Pot workers won’t automatically be denied entry into U.S., border agency says


Working in Canada’s legal pot industry won’t deprive you of a Disney World holiday but the U.S. government’s about-face for cannabis employees doesn’t change anything for Canadians who admit to legally smoking marijuana after next week.

U.S. Customs and Border Protection quietly updated Wednesday its statement on Canada’s legalization of cannabis to say Canadian citizens who work in the industry and want to travel to the United States should “generally be admissible” as long as their trip is unrelated to the marijuana industry.

Workers who want to travel for business related to the industry will still be denied entry, the statement says.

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It is a significant change from the policy issued on Sept. 21 which said working in the industry “may affect admissibility.”

“I’m shocked,” said Len Saunders, a Canadian working in Washington State as an immigration lawyer. “This is what I was hoping for.”

When the original statement came out in September, he said he figured two years of lobbying efforts had failed. He has no idea what changed in the last three weeks.

“This helps hundreds of thousands of Canadians who have any sort of direct or indirect involvement in the Canadian cannabis industry,” he said. “Everyone is calling me, whether it’s CEOs or regular workers or those with remote connections to the cannabis industry.”

Saunders had been telling Canadians in the industry that they should be concerned. Now he said he will tell them to print out this new statement and bring it to the border to ensure whomever they deal with can read the policy.

Saunders also said it’s important to note that Canadians involved in any elements of the U.S. cannabis industry, in states where it is legal like Colorado or Washington, may still be denied entry.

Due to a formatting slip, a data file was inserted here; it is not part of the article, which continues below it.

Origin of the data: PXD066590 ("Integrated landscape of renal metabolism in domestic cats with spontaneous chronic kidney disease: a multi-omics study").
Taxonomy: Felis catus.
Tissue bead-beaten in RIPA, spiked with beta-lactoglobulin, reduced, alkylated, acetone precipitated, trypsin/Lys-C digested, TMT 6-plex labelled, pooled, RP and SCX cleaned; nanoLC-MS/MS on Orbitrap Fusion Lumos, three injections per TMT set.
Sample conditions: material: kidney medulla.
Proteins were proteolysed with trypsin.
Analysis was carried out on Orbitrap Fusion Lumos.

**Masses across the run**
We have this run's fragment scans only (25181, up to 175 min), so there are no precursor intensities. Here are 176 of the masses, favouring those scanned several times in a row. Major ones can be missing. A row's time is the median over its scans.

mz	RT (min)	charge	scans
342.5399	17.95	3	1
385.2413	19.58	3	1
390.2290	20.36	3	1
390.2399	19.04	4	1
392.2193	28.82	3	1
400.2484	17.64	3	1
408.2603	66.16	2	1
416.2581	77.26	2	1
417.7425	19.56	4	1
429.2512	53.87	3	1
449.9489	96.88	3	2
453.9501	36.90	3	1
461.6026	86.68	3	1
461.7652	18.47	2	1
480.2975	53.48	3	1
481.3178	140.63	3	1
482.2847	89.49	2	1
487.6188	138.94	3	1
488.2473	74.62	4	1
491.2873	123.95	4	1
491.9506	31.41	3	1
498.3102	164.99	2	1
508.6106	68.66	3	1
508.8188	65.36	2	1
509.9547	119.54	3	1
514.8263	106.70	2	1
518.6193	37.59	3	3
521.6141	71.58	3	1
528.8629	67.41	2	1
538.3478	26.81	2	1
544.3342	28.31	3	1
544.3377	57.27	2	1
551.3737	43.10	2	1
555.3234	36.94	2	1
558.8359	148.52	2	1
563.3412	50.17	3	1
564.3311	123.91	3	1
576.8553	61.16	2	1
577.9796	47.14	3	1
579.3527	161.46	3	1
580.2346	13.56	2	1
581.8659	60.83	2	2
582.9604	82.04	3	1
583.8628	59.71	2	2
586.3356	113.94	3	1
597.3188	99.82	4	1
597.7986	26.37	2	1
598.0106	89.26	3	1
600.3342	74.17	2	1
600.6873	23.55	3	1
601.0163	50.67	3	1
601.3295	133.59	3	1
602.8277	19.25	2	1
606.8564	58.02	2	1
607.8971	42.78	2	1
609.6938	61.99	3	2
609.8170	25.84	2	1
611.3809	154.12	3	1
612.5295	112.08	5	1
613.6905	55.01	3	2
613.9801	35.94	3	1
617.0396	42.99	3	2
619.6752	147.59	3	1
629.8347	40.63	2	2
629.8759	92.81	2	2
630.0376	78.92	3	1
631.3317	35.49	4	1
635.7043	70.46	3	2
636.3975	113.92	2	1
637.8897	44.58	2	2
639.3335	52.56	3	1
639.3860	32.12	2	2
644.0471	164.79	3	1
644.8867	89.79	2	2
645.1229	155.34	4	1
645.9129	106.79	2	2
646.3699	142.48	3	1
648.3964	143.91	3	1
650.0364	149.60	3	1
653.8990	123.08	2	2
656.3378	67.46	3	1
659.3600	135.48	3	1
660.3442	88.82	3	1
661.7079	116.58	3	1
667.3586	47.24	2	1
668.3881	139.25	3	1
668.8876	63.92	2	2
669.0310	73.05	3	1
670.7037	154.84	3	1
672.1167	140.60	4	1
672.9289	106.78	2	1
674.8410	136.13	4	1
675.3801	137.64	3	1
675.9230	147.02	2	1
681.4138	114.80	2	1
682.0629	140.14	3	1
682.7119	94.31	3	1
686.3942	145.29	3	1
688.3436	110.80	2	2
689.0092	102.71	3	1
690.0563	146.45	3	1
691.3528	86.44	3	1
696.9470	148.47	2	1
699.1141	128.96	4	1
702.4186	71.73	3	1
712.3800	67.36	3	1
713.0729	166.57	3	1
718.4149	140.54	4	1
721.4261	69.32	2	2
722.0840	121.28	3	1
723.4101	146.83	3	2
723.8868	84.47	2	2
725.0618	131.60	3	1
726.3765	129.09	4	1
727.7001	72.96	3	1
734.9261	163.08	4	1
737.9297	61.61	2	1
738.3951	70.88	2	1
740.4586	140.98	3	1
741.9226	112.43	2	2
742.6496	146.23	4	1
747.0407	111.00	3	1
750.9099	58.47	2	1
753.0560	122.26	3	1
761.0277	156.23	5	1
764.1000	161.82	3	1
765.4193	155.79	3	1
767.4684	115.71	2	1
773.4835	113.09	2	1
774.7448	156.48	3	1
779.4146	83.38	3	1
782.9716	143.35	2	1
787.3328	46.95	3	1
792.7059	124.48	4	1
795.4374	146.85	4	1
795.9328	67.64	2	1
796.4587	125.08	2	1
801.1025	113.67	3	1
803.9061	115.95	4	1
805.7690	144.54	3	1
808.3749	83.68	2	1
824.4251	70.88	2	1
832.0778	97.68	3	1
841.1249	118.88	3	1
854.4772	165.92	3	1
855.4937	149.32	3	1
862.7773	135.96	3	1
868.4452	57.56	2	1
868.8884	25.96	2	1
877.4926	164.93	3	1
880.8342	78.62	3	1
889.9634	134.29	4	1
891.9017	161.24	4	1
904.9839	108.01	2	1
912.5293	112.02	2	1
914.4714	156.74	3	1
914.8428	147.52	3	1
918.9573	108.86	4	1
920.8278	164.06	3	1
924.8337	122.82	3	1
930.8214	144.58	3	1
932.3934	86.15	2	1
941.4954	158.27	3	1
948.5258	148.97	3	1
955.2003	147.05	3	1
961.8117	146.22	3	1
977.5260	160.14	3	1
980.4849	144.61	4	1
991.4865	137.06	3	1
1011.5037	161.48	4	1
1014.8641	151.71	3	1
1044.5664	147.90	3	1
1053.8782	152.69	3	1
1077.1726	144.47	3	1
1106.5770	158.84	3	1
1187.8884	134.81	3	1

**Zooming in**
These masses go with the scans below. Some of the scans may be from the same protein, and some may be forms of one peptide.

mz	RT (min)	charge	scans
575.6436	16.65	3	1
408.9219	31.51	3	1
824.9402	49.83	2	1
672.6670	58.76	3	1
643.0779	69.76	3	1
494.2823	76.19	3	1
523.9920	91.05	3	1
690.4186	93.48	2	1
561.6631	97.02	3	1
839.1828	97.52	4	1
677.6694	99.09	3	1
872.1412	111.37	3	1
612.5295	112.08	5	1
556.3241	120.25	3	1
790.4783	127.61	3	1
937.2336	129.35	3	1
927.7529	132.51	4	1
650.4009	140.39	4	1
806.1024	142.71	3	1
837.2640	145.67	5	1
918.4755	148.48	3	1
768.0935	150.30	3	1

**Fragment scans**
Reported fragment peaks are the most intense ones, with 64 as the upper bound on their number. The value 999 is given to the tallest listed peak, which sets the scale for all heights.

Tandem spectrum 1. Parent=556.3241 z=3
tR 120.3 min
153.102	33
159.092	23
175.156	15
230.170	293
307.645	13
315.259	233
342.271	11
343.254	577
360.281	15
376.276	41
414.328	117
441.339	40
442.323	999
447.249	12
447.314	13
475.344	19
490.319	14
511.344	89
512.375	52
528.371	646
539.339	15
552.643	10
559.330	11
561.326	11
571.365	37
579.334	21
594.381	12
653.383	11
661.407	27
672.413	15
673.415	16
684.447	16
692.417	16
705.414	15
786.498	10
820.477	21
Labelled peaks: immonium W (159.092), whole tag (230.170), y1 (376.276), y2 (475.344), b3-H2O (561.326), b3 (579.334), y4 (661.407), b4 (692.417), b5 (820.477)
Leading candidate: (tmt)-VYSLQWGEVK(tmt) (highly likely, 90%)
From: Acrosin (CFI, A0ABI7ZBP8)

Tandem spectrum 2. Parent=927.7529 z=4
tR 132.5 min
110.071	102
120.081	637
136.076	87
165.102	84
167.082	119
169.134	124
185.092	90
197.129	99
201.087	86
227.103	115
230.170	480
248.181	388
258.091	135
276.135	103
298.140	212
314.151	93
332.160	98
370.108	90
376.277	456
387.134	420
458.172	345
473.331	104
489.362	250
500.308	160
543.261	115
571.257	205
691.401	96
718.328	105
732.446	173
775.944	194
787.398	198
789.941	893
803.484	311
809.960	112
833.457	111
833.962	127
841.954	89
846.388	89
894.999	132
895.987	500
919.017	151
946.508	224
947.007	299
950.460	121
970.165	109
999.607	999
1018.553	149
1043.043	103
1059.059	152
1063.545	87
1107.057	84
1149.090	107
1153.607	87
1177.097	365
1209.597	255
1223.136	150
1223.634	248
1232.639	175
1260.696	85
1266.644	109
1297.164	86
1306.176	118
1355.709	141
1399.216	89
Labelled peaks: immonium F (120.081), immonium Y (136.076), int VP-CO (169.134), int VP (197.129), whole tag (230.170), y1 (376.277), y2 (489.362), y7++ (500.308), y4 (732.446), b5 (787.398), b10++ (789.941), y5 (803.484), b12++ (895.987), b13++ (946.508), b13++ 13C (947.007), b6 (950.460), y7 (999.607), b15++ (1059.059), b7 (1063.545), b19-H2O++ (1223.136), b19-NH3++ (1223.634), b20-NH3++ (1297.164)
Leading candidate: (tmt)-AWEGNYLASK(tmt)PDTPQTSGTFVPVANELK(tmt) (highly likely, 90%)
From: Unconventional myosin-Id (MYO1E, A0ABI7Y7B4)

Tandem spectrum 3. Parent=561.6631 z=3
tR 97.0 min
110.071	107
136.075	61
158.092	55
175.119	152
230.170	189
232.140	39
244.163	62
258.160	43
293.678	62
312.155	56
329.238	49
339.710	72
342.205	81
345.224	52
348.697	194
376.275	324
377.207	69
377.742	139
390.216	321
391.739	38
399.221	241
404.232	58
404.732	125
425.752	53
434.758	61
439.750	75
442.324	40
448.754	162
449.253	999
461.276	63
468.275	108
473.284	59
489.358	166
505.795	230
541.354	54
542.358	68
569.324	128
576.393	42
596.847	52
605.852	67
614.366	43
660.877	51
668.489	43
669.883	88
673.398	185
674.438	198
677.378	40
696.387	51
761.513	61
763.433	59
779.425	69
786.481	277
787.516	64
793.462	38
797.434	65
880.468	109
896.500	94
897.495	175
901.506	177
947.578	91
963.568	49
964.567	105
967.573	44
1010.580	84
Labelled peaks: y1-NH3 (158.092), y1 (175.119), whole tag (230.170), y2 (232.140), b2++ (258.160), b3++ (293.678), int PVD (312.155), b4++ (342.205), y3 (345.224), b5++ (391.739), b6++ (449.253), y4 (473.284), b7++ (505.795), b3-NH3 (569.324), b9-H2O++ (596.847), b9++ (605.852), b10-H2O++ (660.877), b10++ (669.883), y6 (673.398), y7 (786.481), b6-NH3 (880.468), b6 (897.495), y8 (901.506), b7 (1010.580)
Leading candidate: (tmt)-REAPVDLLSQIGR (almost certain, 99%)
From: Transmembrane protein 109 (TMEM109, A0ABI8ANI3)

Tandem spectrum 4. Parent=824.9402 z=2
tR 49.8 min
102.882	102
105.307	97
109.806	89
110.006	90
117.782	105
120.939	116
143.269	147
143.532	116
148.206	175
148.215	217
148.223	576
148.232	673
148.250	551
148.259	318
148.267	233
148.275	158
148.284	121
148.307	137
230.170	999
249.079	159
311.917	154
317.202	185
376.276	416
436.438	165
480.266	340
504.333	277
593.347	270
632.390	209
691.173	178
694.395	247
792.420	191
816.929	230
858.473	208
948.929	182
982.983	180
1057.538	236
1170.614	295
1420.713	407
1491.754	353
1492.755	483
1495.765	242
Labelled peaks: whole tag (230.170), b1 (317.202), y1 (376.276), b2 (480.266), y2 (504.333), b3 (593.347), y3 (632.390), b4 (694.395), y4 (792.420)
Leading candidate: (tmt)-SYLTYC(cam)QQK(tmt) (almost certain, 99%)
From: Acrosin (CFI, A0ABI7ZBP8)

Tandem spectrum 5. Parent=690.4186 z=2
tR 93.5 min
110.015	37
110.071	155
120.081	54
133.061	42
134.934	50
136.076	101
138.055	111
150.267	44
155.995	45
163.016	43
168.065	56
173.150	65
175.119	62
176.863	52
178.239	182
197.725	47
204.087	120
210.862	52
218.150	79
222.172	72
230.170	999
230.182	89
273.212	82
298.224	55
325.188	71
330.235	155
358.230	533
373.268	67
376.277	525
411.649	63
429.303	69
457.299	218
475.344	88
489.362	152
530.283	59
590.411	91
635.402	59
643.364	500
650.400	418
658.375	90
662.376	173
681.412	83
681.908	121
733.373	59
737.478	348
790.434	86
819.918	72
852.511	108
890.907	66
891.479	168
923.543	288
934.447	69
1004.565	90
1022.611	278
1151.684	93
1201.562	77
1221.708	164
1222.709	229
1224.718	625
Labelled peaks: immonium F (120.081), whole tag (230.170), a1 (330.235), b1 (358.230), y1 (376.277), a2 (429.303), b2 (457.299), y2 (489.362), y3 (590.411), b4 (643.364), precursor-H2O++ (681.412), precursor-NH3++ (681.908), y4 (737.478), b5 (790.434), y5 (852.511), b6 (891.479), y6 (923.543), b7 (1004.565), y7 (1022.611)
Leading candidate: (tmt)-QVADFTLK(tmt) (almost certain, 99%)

But for those in the Canadian industry, it is “the best case scenario.”

Henry Chang, a partner in the cannabis practice group of Toronto law firm Blaney McMurtry, said some uncertainties remain surrounding the U.S. policy.

“Can you not go at all as a business visitor, can I go to a cannabis conference?” he asked. “I don’t know.”

He noted the statement is also specific to Canadian citizens and employees, but it doesn’t mention investors in marijuana companies or Canadian permanent residents.

“Logically, it should apply to them too but none of things we’ve been hearing from CBP has been logical,” he said.

Chang, who also is licensed to practice law in California, said much of this will be a matter of wait and see. It also may matter where you attempt to cross.

Chang said he had a client who was a senior executive at a cannabis company in Canada who was turned down at the Vancouver airport earlier this year because of his job. But since then, after legal inquiries to a port closer to Toronto, it was decided he was eligible to travel for tourism purposes.

Chang also said the new policy doesn’t change anything for Canadians who want to smoke pot after it becomes legal on Oct. 17. Admitting to smoking legal pot could keep you out of the U.S. if the border agent thinks you are a drug addict.

“Legalization doesn’t protect you from everything,” said Chang.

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